Concourt lets doctor off the hook for death off patient … for now

Picture: iStock.

The gynaecologist had been found guilty of causing the death of a patient, but the Constitutional Court says his rights to a fair trial had been infringed and the case should be referred it back to the provincial Director of Public Prosecutions

An Mpumalanga doctor who was in 2017 found guilty of culpable homicide in connection with the death of a young mother he was treating, has had his conviction overturned by the Constitutional Court.

But he is not out of the woods yet.

Justice Mbuyiseli Madlanga, with all ten other justices concurring, on Tuesday set aside the Emalahleni Regional Court’s original verdict against Danie Van der Walt, finding his rights to a fair trial had been infringed. Madlanga cautioned, however, that the ruling was not based on the merits of the case and referred it back to the provincial Director of Public Prosecutions to decide whether or not Van der Walt should be re-arraigned.

An obstetrician and gynaecologist, Van der Walt was originally convicted of culpable homicide after a patient of his died at Life Cosmos Hospital. The then 22-year-old had suffered complications during the birth of her daughter and at trial the state argued her subsequent death was as a result of medical negligence on the part of Van der Walt.

The court at the time agreed and sentenced him to five years in prison.

Van Der Walt approached the Constitutional Court after an unsuccessful appeal to the Mpumalanga High Court and following the Supreme Court of Appeal’s refusal to hear his case. In court, he argued firstly that his fair trial rights had been violated – in particular, his right to adduce and challenge evidence – and secondly that the sentence meted out had been “shockingly inappropriate”.

In the first instance, Van der Walt took issue with various pieces of the state’s evidence at trial being ruled inadmissible at judgment.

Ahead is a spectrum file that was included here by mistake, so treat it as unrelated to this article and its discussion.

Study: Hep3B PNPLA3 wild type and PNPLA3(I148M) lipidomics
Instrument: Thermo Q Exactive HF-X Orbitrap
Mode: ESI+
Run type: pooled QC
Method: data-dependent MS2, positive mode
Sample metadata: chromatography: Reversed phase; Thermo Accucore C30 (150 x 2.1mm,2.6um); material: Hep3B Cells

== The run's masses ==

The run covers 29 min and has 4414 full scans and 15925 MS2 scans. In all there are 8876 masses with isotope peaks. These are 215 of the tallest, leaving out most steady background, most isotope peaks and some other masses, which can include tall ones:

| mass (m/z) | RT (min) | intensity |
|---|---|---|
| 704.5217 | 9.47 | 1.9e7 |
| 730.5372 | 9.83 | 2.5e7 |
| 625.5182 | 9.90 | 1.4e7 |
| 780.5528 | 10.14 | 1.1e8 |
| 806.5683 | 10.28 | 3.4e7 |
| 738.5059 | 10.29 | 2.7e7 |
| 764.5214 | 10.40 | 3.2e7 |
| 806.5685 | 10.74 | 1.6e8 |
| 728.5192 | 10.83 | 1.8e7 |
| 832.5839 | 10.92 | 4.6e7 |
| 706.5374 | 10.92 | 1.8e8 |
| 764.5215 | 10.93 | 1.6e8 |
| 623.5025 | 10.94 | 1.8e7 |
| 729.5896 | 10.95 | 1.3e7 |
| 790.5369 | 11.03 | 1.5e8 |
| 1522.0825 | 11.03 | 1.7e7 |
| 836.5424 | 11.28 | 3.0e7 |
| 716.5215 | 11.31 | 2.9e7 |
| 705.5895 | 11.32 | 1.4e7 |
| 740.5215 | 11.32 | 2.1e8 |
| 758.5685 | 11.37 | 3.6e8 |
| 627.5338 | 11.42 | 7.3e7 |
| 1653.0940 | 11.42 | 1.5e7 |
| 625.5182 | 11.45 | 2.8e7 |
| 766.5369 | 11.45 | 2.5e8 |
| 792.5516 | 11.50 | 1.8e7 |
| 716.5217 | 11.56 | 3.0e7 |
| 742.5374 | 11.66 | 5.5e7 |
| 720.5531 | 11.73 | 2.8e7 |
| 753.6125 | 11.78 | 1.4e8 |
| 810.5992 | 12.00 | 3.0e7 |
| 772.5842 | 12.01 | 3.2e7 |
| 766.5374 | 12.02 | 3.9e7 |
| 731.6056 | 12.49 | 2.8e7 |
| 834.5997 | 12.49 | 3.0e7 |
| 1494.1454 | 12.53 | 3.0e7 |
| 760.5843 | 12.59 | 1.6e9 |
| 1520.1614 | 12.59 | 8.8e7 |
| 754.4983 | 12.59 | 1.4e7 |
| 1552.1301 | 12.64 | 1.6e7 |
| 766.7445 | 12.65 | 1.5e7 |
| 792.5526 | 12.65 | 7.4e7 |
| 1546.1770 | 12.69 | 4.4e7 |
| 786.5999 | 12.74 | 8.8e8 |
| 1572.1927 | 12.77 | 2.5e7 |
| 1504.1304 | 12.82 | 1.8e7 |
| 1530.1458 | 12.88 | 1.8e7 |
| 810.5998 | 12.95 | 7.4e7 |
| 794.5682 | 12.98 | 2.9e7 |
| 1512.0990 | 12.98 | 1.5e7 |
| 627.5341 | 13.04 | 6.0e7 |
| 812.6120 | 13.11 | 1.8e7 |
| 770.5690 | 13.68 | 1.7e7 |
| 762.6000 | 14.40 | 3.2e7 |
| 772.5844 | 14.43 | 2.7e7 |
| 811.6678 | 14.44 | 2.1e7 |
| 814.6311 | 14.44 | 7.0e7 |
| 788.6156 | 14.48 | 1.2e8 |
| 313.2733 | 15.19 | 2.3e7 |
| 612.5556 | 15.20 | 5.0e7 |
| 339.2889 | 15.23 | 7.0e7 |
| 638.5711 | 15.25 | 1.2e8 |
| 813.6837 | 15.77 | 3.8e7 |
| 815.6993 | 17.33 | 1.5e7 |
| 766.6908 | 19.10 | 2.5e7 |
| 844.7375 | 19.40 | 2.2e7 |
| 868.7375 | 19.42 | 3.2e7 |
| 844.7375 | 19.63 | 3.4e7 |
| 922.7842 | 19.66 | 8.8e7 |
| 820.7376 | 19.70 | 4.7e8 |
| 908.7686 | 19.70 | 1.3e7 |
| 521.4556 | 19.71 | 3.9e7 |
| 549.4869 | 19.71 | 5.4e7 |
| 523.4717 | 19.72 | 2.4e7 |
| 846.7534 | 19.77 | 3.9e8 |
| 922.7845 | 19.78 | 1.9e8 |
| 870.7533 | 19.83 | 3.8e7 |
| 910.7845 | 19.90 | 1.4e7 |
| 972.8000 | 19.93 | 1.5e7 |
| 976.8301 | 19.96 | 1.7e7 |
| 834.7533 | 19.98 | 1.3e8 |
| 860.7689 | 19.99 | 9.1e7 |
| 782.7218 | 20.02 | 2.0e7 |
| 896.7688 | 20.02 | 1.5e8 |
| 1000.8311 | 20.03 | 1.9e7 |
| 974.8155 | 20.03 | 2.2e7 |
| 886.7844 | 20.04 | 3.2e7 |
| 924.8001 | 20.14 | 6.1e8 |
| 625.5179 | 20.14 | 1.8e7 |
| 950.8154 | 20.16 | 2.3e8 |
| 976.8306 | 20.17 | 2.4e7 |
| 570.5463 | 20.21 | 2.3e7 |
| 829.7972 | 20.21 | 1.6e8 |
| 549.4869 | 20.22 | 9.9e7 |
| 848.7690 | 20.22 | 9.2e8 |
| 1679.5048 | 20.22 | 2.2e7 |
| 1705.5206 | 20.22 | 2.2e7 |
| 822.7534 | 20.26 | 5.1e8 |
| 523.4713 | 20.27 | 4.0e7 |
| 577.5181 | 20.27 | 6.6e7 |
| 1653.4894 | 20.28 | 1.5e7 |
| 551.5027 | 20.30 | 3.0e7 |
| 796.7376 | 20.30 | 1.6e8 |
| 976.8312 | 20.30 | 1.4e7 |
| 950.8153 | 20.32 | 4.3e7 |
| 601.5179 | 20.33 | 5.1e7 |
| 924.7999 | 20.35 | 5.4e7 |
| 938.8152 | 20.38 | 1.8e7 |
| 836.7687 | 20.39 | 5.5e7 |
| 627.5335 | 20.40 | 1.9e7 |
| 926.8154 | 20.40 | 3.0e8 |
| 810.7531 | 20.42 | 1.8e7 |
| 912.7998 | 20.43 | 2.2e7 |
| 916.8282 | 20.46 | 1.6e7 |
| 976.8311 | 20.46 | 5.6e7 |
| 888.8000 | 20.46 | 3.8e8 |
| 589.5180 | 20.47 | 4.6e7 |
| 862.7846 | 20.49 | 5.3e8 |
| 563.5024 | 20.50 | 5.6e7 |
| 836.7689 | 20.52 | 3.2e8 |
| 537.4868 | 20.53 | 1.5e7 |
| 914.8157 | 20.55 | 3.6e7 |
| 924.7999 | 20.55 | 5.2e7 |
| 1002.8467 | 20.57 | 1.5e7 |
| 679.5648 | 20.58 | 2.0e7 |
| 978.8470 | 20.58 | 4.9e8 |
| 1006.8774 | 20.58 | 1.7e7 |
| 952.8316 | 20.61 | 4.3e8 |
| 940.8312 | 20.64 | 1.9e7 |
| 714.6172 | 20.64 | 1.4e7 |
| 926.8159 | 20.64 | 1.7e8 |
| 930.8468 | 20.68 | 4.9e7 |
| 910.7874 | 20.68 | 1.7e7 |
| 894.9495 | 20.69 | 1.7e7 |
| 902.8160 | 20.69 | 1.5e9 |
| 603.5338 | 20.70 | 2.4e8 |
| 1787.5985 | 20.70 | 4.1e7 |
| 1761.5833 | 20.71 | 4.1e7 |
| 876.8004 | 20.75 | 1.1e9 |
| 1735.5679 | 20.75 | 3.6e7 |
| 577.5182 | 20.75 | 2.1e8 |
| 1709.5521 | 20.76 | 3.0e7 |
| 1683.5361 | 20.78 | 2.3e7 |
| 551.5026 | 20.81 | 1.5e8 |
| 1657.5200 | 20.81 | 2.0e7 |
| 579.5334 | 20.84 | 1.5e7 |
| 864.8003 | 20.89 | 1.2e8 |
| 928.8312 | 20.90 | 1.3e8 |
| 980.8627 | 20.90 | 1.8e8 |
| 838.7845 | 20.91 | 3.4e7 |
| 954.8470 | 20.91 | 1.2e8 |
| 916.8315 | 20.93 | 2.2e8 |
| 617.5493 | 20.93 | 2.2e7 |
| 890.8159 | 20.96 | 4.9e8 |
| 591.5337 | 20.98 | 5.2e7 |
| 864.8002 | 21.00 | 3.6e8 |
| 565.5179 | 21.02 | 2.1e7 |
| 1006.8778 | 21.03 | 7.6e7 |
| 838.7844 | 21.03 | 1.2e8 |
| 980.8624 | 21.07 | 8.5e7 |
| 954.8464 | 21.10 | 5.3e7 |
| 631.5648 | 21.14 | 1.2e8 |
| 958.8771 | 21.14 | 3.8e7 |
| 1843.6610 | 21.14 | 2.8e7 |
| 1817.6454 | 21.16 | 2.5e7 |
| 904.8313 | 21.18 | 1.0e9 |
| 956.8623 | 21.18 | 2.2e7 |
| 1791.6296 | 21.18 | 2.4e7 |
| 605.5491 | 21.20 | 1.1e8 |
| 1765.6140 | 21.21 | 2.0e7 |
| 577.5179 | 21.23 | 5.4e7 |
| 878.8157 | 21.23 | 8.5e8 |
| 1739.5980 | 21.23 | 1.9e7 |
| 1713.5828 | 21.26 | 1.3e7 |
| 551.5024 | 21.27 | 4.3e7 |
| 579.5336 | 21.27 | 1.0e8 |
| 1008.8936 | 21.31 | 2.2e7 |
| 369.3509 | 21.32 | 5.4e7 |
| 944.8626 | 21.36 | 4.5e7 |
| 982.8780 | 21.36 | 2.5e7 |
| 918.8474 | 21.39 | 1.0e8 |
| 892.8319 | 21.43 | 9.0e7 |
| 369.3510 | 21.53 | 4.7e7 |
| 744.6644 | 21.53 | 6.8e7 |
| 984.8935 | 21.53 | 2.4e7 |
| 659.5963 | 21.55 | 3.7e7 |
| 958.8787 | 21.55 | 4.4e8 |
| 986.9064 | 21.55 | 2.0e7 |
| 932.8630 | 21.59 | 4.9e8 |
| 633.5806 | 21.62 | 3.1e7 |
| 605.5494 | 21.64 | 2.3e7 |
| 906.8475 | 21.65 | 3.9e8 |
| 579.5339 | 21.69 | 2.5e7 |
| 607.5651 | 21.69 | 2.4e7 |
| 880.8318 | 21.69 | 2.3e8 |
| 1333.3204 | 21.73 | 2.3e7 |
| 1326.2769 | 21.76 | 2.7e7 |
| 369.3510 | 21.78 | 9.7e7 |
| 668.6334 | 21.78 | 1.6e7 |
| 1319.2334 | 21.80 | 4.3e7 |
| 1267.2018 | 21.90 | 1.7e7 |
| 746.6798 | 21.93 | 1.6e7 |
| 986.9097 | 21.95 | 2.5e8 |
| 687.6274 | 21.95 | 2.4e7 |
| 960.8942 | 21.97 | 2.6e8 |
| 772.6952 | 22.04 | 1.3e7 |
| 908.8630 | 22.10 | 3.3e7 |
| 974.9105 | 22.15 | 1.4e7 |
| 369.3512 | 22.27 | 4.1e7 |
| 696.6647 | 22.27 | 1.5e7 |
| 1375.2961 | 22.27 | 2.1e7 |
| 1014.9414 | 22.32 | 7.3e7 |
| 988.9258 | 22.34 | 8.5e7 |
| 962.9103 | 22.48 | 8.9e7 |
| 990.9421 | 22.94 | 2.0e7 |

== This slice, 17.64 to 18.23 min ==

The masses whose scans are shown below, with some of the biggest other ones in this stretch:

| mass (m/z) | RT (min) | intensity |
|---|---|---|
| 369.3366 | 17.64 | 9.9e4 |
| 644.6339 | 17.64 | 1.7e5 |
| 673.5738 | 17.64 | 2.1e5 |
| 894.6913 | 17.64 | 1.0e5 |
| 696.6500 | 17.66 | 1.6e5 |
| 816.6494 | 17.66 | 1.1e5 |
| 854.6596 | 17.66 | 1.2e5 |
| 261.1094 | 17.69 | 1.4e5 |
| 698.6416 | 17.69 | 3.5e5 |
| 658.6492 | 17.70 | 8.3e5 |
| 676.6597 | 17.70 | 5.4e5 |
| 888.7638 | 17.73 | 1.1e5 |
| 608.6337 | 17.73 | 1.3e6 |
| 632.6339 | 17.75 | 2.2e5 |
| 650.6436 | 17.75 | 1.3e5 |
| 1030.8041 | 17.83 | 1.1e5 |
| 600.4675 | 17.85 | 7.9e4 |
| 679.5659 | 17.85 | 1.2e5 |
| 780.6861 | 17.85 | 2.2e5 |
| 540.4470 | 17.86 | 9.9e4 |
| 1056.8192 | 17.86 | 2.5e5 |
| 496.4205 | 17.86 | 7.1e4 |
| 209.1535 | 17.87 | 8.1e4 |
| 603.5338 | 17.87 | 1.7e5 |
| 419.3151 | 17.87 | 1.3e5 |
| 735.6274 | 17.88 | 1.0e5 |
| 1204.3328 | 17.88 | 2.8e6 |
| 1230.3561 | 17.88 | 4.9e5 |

“The crux of the [Van der Walt’s] complaint is that the non-admission of some of the exhibits meant that the evidence elicited through cross-examination on them was also rejected. And he came to know this only at the stage of conviction,” Madlanga explained yesterday.

Ultimately, Madlanga found the late admission of evidence in this case constituted a serious irregularity.

“Without a timeous ruling on all evidence that bears relevance to the verdict, an accused may be caught unawares at a stage when she or he can no longer do anything,” he said.

He also found that the magistrate’s use of medical textbooks not referred to in court, to conduct her own research, was problematic in that Van der Walt had not been able to challenge this evidence.

“Whether [Van der Walt] would have been able to challenge the textbook evidence successfully is not the question. The relevant question is whether [Van der Walt] had the opportunity to challenge the textbook evidence,” Madlanga said.

Of the sentence meted out, however, Madlanga found it would have been appropriate had Van der Walt’s conviction been upheld.

Van der Walt argued that doctors convicted of culpable homicide arising from professional negligence should be treated with leniency, but Madlanga disagreed.

“I see no reason for an exception to be made where doctors are found, by competent courts, to be guilty of causing the death of people they were entrusted to care for … The law demands of experts, including doctors, a higher standard of care where the conduct complained of relates to their area of expertise,” he said.

“The gut-wrenching truth is that those that die at the hands of doctors who act negligently are terminally denied that all important right, the right to life. For me then, it is a no-brainer which way the scale must tilt.”

Van der Walt’s attorney, Rudi Krause, on Tuesday declined to comment save to say that his client had already served his sentence and had been released under correctional supervision after 10 months in prison.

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